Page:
The Sun Emits Two Types of Rays
UVA rays, or aging rays, cause wrinkles and age spots. UVB rays, or burning rays, cause sunburn. But both of them can lead to skin cancer. Even the World Health Organization has declared UV radiation from the sun a known carcinogen.
Skin Cancer is the #1 Form of Cancer in the United States
And UV radiation from the sun is the #1 cause of skin cancer. (Remember: Sunlight in the winter has the same effect on your skin as sunlight in the summer!) Regular sun exposure mainly causes basal and squamous cell skin cancers, which are highly curable, while frequent severe sunburns can cause melanoma, the more deadly form of the disease. Scheduling an annual skin screening with a board certified dermatologist is a great way to catch these early.
SPF Protects From Photoaging
Exposure to the suns rays causes damage to the collagen, elastin, and cells in your skinthe stuff that, when broken down, leads to signs of aging like dark spots, fine lines, and textural changes. Broad spectrum SPF works by blocking UVA and UVB rays so that they cant reach the deeper layers of your skin. And though melanin-rich skin has some natural sun protection (up to SPF 13), lack of additional sunscreen coverage will lead to damage (SPF 30 is recommended).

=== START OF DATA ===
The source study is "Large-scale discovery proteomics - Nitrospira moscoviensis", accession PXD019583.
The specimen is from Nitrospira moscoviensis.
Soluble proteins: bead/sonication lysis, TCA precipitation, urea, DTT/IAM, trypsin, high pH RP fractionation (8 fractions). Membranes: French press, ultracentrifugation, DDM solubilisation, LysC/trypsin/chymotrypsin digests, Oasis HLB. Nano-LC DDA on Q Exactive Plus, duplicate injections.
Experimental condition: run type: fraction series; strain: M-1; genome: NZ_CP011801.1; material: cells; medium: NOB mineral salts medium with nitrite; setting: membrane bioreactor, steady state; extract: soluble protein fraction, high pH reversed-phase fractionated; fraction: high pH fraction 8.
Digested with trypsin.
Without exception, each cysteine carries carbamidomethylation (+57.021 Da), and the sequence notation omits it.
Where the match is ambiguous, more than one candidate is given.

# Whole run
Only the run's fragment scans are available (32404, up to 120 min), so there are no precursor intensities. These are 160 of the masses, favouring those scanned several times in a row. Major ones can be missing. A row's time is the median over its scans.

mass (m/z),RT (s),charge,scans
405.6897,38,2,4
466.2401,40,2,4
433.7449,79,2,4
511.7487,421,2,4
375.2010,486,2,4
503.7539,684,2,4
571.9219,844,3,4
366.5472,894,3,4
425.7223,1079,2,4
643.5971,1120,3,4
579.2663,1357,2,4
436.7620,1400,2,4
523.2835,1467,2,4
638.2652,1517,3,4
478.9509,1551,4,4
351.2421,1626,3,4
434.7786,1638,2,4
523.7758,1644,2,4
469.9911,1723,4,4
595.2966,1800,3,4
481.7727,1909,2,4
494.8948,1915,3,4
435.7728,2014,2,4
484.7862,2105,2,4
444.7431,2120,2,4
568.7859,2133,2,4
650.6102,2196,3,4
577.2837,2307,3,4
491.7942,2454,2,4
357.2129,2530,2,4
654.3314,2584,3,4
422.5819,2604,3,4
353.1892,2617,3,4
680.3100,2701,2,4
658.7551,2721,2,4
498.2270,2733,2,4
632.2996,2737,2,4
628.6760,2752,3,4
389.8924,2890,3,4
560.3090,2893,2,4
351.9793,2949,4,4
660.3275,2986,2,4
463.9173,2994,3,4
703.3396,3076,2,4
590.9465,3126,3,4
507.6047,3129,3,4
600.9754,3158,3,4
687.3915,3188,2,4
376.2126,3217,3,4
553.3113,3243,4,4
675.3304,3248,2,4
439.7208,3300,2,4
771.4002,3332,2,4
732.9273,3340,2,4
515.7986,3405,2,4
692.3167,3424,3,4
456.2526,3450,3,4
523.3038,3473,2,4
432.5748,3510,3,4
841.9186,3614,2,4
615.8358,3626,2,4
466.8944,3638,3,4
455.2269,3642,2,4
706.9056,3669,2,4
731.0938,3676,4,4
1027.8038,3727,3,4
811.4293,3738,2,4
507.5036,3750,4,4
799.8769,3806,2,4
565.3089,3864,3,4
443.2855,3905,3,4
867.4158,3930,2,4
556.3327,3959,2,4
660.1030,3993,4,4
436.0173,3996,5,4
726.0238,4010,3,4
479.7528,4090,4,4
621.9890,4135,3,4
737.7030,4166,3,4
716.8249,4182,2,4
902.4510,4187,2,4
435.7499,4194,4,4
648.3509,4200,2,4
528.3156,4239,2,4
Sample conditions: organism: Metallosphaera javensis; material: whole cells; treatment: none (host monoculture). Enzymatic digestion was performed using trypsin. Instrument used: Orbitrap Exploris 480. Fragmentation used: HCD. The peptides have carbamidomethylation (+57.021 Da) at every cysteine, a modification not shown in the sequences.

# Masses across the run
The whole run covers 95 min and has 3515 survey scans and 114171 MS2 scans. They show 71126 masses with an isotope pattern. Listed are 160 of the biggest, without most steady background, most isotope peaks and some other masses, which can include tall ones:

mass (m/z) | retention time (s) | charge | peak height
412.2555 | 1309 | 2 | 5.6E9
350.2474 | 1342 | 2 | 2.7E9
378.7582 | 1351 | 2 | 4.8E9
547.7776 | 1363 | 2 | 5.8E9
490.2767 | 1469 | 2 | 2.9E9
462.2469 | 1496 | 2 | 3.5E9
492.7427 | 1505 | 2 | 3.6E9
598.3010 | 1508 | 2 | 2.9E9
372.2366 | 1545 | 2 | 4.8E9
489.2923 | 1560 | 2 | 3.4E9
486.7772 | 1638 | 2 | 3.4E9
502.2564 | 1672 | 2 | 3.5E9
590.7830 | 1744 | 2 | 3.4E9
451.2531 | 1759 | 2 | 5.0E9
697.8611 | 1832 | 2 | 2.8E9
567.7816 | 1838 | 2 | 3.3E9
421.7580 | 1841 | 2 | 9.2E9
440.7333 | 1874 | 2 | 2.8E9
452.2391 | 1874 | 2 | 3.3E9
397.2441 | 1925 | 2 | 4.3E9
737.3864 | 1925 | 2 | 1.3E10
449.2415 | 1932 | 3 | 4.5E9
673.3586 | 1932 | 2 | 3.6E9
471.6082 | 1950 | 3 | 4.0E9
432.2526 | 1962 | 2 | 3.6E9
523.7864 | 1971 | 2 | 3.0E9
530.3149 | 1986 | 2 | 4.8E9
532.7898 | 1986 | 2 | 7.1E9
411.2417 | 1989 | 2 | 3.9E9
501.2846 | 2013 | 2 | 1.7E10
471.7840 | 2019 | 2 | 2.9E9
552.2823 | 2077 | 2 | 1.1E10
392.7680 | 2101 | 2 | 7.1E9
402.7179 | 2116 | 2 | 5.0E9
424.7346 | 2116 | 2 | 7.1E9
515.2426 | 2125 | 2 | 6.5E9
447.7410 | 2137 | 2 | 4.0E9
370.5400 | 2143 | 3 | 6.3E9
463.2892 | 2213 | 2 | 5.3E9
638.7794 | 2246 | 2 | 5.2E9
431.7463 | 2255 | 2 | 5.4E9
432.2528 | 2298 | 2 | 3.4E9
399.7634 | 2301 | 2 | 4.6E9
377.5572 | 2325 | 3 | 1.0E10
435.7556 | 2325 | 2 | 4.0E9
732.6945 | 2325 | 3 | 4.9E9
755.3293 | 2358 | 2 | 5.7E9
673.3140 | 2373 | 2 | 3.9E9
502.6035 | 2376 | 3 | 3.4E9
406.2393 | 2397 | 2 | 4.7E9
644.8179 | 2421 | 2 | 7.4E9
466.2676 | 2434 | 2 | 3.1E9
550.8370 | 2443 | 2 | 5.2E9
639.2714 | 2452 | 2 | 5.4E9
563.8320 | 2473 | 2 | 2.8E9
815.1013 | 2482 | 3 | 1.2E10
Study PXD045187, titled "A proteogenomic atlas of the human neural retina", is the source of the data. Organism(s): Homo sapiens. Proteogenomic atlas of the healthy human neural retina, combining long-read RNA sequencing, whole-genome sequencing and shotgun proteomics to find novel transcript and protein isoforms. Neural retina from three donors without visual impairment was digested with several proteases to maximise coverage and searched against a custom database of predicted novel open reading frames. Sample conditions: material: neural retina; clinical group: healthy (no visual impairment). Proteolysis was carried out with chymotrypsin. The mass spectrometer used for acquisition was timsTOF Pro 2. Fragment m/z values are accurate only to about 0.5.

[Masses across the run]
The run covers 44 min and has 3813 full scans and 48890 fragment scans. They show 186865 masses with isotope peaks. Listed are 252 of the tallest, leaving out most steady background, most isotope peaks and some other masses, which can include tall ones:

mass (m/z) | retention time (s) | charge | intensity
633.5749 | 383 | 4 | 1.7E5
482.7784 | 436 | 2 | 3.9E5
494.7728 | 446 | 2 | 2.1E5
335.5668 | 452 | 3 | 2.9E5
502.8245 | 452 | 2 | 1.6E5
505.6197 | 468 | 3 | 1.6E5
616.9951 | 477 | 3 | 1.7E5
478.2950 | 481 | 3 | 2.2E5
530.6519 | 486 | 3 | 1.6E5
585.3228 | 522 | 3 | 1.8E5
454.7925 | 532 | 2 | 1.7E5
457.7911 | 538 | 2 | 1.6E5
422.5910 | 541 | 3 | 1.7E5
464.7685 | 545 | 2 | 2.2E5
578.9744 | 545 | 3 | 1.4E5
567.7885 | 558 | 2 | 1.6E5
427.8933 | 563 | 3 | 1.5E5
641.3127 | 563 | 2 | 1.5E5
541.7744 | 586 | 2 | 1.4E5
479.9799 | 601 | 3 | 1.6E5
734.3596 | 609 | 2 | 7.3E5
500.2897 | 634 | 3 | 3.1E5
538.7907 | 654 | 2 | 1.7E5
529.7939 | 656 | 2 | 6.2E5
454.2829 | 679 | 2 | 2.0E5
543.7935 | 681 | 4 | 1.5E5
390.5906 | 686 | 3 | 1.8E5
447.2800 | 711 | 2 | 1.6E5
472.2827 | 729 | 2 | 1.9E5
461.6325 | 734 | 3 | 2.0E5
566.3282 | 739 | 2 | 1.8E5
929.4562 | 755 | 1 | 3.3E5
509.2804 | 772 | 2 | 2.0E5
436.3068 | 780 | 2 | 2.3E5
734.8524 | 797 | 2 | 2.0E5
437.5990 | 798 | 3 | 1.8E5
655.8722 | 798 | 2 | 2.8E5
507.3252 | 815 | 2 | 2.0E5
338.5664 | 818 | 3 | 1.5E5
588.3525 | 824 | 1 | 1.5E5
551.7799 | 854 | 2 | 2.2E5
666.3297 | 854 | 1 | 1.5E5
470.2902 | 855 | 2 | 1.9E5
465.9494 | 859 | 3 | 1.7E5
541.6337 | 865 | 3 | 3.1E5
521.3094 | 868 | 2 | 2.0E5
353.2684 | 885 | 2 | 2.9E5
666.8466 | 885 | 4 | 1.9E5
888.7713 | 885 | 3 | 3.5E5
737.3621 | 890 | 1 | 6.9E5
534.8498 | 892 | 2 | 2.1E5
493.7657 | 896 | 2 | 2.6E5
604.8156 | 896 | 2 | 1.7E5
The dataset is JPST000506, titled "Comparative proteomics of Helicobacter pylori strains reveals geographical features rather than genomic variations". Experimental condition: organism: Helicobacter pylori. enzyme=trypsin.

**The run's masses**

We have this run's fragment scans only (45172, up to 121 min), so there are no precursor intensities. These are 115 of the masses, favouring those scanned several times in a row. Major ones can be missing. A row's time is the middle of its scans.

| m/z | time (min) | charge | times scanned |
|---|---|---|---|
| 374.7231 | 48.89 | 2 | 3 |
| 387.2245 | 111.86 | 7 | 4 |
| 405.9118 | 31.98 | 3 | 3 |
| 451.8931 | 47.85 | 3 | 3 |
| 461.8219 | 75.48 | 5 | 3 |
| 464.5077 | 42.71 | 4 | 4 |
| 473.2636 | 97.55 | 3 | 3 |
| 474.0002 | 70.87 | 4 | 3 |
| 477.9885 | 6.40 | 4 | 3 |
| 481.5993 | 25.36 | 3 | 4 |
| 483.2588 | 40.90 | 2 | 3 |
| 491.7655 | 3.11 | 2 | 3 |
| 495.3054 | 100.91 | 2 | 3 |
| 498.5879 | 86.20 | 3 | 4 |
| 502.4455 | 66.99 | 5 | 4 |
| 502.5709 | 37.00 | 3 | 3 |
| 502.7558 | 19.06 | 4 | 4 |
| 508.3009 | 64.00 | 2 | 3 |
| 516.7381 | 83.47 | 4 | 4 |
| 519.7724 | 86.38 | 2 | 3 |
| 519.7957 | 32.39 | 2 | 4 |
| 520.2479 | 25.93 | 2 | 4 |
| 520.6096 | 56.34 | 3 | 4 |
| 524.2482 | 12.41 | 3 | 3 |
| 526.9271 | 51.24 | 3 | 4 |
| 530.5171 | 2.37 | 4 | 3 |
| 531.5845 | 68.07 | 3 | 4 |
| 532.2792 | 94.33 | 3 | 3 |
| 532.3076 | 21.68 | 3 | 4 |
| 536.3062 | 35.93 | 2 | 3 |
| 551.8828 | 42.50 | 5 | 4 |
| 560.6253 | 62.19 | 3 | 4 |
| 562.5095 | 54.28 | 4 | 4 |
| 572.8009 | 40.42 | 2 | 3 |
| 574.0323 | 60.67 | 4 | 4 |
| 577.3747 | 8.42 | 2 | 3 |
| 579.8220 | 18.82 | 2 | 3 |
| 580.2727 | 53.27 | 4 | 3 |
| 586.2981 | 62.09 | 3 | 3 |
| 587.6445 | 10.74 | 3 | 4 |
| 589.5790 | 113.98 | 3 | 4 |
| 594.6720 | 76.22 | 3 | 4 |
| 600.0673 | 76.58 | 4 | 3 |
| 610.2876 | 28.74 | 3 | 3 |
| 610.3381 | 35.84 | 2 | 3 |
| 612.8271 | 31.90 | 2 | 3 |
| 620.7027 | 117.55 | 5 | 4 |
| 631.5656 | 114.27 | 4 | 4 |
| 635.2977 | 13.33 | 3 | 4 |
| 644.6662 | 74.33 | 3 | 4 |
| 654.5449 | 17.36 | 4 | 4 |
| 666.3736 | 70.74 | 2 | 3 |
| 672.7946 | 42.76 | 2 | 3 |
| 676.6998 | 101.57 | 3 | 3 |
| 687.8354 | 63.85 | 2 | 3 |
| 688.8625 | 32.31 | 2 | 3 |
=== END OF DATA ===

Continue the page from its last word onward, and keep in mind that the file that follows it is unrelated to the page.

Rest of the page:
SPF Can Reverse the Signs of Aging
You might want to sit down for this. A study in Dermatologic Surgery showed that using SPF 30 on your face for as little as 12 weeks may actually improve skin texture, clarity, and pigmentation. Its never too late, folks.
A Higher SPF Number Is Not Always Better
Dont fall into the trap of trusting SPF 100 (aka thinking you can stay in the sun all day without reapplying). In reality, SPF 30-50 blocks 98% of the suns rays. At best, anything higher makes a negligible difference, and at worst, it can provide a false sense of security. As a rule of thumb, always reapply SPF every two hours (aim to use a shot glass full to cover your whole body), or right after swimming.